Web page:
By Carl Delfeld
I just returned from a wonderful week in the Great Northwest. While driving through Olympic National Park just a few hours from Seattle, I had to ask my kids to please turn off the iPods and appreciate the majestic surroundings.
“Okay, Dad,” they groaned. “But it’s just more trees…”
Sure, they had a point. Thousands of towering trees – some more than 200 feet tall – closed in on us from all sides for hours on end.
Breaking the marvelous monotony were areas that had been recently cut and replanted. I couldn’t help but think that we have certainly come a long way from the cut and burn practices used by the timber barons of the nineteenth century. Forestry, in America anyway, is now a sophisticated, sustainable and scientific business.
Most importantly, timber has proven over the years to be a terrific investment…
The Price of Lumber Outperforms S&P 500
The price of lumber during the past century has gone up an average of five percent annually, outperforming the S&P 500 (NYSEARCA:SPY) Index with the added bonus of lower volatility. Since 1987, the Timberland Index is up nearly 15 percent per year against an annualized 9.6 percent return for the S&P 500.
One reason for this steady growth is that timber prices tend to follow population and economic growth. Emerging market nations like China and South Korea are key drivers of growing demand for lumber products. Another nice aspect of the timber business is that timber owners have the flexibility to slow harvesting rates when prices are weak and expand as prices rise.
Timber also holds up well in bear markets and tough economic conditions. When stocks plummeted during the Great Depression, timber gained 233 percent. And in 2008, when the S&P 500 lost 38 percent, the Timberland Index gained 9.5 percent.
Timber also seems to offer a better inflation hedge than gold.
- Gold seems to me to be more of a hedge on political or economic instability than on higher inflation.
- Timber, once again, follows population and economic growth, has practical uses in construction and paper products, and isn’t prone to volatile cycles.
"Do Forest Assets Hedge Inflation?" by Courtland Washburn and Clark Binkley (Forest Science, August 1993), determined that timberland assets offer an excellent hedge on “higher-than-anticipated inflation.” This is backed up by timberland values surging an average of 22 percent a year during 1973 to 1981 when inflation averaged nine percent.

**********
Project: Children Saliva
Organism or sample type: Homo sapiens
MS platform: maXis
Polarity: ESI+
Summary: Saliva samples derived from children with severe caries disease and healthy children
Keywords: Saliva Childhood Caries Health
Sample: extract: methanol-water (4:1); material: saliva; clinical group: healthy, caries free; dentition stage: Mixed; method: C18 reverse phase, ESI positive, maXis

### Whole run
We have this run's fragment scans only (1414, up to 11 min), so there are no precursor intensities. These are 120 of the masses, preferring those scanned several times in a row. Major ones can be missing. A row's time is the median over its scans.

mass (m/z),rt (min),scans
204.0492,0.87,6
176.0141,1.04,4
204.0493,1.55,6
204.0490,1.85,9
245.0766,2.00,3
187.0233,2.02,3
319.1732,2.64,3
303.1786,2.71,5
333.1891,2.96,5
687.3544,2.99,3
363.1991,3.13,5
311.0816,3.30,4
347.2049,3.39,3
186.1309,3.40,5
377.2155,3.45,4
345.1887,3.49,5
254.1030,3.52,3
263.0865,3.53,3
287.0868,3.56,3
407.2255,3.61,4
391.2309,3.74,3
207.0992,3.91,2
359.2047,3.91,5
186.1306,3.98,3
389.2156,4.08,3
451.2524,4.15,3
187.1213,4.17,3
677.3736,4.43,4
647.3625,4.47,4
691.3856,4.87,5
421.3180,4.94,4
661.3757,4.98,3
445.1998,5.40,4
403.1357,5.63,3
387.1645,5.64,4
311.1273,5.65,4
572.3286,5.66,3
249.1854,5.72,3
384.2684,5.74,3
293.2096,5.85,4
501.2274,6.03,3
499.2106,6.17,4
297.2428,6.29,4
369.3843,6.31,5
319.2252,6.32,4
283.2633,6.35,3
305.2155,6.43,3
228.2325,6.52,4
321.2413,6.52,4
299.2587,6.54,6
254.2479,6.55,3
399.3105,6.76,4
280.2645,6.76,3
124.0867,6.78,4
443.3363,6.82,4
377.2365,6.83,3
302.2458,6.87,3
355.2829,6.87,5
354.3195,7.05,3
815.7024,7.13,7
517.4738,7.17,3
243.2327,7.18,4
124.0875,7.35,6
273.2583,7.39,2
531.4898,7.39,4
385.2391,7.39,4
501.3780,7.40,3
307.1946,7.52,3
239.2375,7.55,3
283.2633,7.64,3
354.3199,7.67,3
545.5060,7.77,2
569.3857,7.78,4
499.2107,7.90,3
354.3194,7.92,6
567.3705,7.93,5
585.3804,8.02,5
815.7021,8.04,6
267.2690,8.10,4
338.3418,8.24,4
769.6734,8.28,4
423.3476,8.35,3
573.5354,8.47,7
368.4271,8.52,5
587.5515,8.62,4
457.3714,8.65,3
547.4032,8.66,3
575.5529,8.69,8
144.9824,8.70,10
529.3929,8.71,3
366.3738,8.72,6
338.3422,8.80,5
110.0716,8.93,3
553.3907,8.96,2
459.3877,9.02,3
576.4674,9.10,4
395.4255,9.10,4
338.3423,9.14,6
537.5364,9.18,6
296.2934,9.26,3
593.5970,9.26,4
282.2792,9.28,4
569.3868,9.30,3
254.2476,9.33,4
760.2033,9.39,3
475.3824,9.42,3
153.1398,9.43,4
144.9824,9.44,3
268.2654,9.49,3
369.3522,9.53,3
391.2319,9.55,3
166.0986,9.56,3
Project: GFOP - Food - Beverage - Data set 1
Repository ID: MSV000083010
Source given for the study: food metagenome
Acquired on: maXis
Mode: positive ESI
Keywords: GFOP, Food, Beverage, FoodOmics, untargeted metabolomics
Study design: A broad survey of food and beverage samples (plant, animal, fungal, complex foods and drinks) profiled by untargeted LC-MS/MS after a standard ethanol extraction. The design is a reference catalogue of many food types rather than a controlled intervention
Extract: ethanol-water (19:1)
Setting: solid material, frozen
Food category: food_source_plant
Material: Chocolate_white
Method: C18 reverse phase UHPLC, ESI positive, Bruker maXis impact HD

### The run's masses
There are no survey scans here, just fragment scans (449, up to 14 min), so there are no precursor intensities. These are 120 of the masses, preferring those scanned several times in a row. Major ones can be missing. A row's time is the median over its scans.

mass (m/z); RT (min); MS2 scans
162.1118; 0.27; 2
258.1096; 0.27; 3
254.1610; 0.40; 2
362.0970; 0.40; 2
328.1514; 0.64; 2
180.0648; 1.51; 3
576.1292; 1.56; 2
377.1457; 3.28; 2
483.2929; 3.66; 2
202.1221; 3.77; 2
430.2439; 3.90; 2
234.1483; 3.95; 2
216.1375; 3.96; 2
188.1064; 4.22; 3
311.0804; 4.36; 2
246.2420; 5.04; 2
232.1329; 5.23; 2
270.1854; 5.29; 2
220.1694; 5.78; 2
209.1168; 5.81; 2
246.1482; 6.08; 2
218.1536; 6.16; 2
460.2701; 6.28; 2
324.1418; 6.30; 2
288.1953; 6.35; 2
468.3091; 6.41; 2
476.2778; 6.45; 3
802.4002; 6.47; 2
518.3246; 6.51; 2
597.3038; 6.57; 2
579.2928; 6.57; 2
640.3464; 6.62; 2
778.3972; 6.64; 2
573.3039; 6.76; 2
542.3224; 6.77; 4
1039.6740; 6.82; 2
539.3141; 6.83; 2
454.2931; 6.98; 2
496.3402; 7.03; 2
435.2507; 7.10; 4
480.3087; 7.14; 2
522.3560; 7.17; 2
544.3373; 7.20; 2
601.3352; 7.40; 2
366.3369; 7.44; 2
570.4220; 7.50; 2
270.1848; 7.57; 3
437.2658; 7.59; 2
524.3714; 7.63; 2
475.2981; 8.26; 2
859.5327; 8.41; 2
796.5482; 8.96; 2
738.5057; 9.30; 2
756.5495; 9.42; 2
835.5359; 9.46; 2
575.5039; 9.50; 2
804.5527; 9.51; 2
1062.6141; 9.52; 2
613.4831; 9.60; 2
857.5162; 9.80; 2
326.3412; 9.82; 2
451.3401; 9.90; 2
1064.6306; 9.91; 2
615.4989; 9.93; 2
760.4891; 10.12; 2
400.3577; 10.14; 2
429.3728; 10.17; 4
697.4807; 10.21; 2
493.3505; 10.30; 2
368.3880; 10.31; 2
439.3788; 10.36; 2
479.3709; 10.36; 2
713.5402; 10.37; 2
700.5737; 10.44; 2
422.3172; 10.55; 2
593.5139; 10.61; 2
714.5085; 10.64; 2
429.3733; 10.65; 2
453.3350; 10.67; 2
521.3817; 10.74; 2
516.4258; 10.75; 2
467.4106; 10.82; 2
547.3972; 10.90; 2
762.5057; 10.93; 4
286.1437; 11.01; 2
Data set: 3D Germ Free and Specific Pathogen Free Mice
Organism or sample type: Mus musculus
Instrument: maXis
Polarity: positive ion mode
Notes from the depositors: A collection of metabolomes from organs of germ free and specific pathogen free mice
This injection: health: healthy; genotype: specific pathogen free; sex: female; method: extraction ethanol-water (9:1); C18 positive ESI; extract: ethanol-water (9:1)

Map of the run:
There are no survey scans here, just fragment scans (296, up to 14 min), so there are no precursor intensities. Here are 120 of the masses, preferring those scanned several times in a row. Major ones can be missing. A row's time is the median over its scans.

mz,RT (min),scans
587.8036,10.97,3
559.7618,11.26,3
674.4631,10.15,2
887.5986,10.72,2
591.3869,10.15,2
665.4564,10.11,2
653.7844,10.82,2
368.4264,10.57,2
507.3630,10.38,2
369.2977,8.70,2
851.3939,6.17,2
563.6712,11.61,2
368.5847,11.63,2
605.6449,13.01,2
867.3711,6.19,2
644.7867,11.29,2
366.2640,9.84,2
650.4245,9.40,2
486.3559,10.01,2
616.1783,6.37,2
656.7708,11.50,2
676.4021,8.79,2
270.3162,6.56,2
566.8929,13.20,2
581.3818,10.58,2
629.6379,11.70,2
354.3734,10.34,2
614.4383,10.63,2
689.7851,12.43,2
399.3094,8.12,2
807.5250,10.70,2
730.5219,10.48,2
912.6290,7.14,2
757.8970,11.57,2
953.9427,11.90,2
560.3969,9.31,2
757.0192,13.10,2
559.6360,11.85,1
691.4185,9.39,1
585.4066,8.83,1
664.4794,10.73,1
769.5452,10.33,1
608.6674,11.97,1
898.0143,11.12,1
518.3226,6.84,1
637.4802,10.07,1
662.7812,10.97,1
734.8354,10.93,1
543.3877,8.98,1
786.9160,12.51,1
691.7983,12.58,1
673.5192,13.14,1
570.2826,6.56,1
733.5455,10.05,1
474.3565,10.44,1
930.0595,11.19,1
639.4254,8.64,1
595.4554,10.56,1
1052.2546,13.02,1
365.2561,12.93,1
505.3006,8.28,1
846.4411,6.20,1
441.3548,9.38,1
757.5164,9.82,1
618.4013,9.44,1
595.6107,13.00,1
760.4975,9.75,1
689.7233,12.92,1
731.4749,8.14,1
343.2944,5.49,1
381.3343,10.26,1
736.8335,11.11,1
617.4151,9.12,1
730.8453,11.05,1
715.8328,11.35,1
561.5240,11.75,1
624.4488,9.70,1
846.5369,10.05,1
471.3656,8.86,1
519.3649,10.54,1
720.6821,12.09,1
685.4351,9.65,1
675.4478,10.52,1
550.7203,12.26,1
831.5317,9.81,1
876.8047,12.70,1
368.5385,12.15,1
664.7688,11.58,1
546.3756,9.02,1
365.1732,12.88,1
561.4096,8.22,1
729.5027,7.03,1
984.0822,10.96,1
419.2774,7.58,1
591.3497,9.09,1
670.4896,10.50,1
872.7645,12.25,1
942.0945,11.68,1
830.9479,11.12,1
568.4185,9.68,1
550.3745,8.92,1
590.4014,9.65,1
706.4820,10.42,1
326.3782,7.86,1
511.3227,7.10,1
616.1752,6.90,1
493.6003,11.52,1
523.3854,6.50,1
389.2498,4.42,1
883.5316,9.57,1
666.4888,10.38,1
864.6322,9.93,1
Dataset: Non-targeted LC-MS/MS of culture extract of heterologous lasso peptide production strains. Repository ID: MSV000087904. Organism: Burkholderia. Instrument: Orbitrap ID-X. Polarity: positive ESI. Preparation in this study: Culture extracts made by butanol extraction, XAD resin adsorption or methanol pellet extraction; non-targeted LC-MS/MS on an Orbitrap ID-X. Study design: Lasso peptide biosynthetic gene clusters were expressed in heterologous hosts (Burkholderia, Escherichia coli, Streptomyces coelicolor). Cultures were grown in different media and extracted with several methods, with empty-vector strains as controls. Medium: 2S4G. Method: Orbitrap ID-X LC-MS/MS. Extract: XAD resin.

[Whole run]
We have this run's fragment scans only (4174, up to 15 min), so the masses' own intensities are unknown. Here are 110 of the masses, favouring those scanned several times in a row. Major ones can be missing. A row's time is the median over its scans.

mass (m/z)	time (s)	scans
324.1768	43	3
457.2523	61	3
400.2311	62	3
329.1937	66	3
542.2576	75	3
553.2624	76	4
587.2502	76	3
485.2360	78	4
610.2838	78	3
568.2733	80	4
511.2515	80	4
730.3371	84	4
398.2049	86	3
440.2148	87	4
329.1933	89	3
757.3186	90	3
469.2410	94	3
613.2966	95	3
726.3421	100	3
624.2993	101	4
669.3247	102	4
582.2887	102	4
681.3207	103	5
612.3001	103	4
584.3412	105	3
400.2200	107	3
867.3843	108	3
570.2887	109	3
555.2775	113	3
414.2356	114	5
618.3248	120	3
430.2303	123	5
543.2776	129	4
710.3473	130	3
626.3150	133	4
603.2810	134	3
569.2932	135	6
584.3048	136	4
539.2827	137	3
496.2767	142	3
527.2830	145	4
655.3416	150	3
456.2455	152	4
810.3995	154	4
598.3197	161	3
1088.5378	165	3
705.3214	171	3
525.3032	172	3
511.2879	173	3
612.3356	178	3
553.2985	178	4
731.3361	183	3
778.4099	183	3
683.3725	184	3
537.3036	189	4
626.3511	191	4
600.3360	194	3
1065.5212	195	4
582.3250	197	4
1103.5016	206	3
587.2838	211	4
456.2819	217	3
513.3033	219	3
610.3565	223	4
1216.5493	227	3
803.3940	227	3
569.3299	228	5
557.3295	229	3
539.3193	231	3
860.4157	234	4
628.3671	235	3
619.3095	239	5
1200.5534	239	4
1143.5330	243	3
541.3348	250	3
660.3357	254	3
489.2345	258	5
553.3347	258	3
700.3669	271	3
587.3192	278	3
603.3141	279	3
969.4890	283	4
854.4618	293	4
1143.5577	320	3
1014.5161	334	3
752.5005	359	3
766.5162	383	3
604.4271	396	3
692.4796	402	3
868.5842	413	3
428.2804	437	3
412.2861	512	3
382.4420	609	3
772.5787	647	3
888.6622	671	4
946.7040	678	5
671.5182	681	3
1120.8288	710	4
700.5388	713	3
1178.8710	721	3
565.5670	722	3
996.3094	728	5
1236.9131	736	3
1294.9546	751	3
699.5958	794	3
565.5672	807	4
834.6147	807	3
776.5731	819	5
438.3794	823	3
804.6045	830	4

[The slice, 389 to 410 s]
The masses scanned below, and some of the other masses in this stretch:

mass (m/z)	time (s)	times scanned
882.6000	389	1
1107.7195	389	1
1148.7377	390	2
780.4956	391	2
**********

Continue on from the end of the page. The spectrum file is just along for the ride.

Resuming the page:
Why Now is a Good Time to Get into Timber Assets
This also seems to be a good time to get into timber assets. China, South Korea and Japan are all eager buyers of lumber and exports from the West Coast are booming. Lumber prices were up 18 percent in 2010 and about 20 percent in the first quarter of 2011. No wonder institutional investors have poured over $30 billion into timberland investment management organizations (TIMOs), up from $1 billion in 1989.
So what are the options for individual investors considering taking some gains from any gold positions off the table and diversifying into the timber trade?
- There are stocks. For example, Plum Creek Timber (NYSE: PCL) is the largest private landowner in the United States owning timberland in 19 states. I like that its assets are highly diversified geographically and by type of trees; from redwood and spruce to oak and ash. A kicker is that the company has some natural gas and mineral assets that it’s developing as a side business. Plus, the stock sports a nice 4.2-percent dividend yield.
- For a broader global approach, there are ETFs, like Guggenheim Timber ETF (NYSE: CUT). CUT is a basket of companies in all aspects of the timber, lumber and paper business. U.S. stocks comprise just 30 percent of the companies in CUT. Japan makes up about 18 percent of the fund while large allocations also go to Canada (9.5 percent), Finland (9.2 percent) and Sweden (8.5 percent).
Timber is a great addition to any well-diversified portfolio and a proven hedge against higher inflation.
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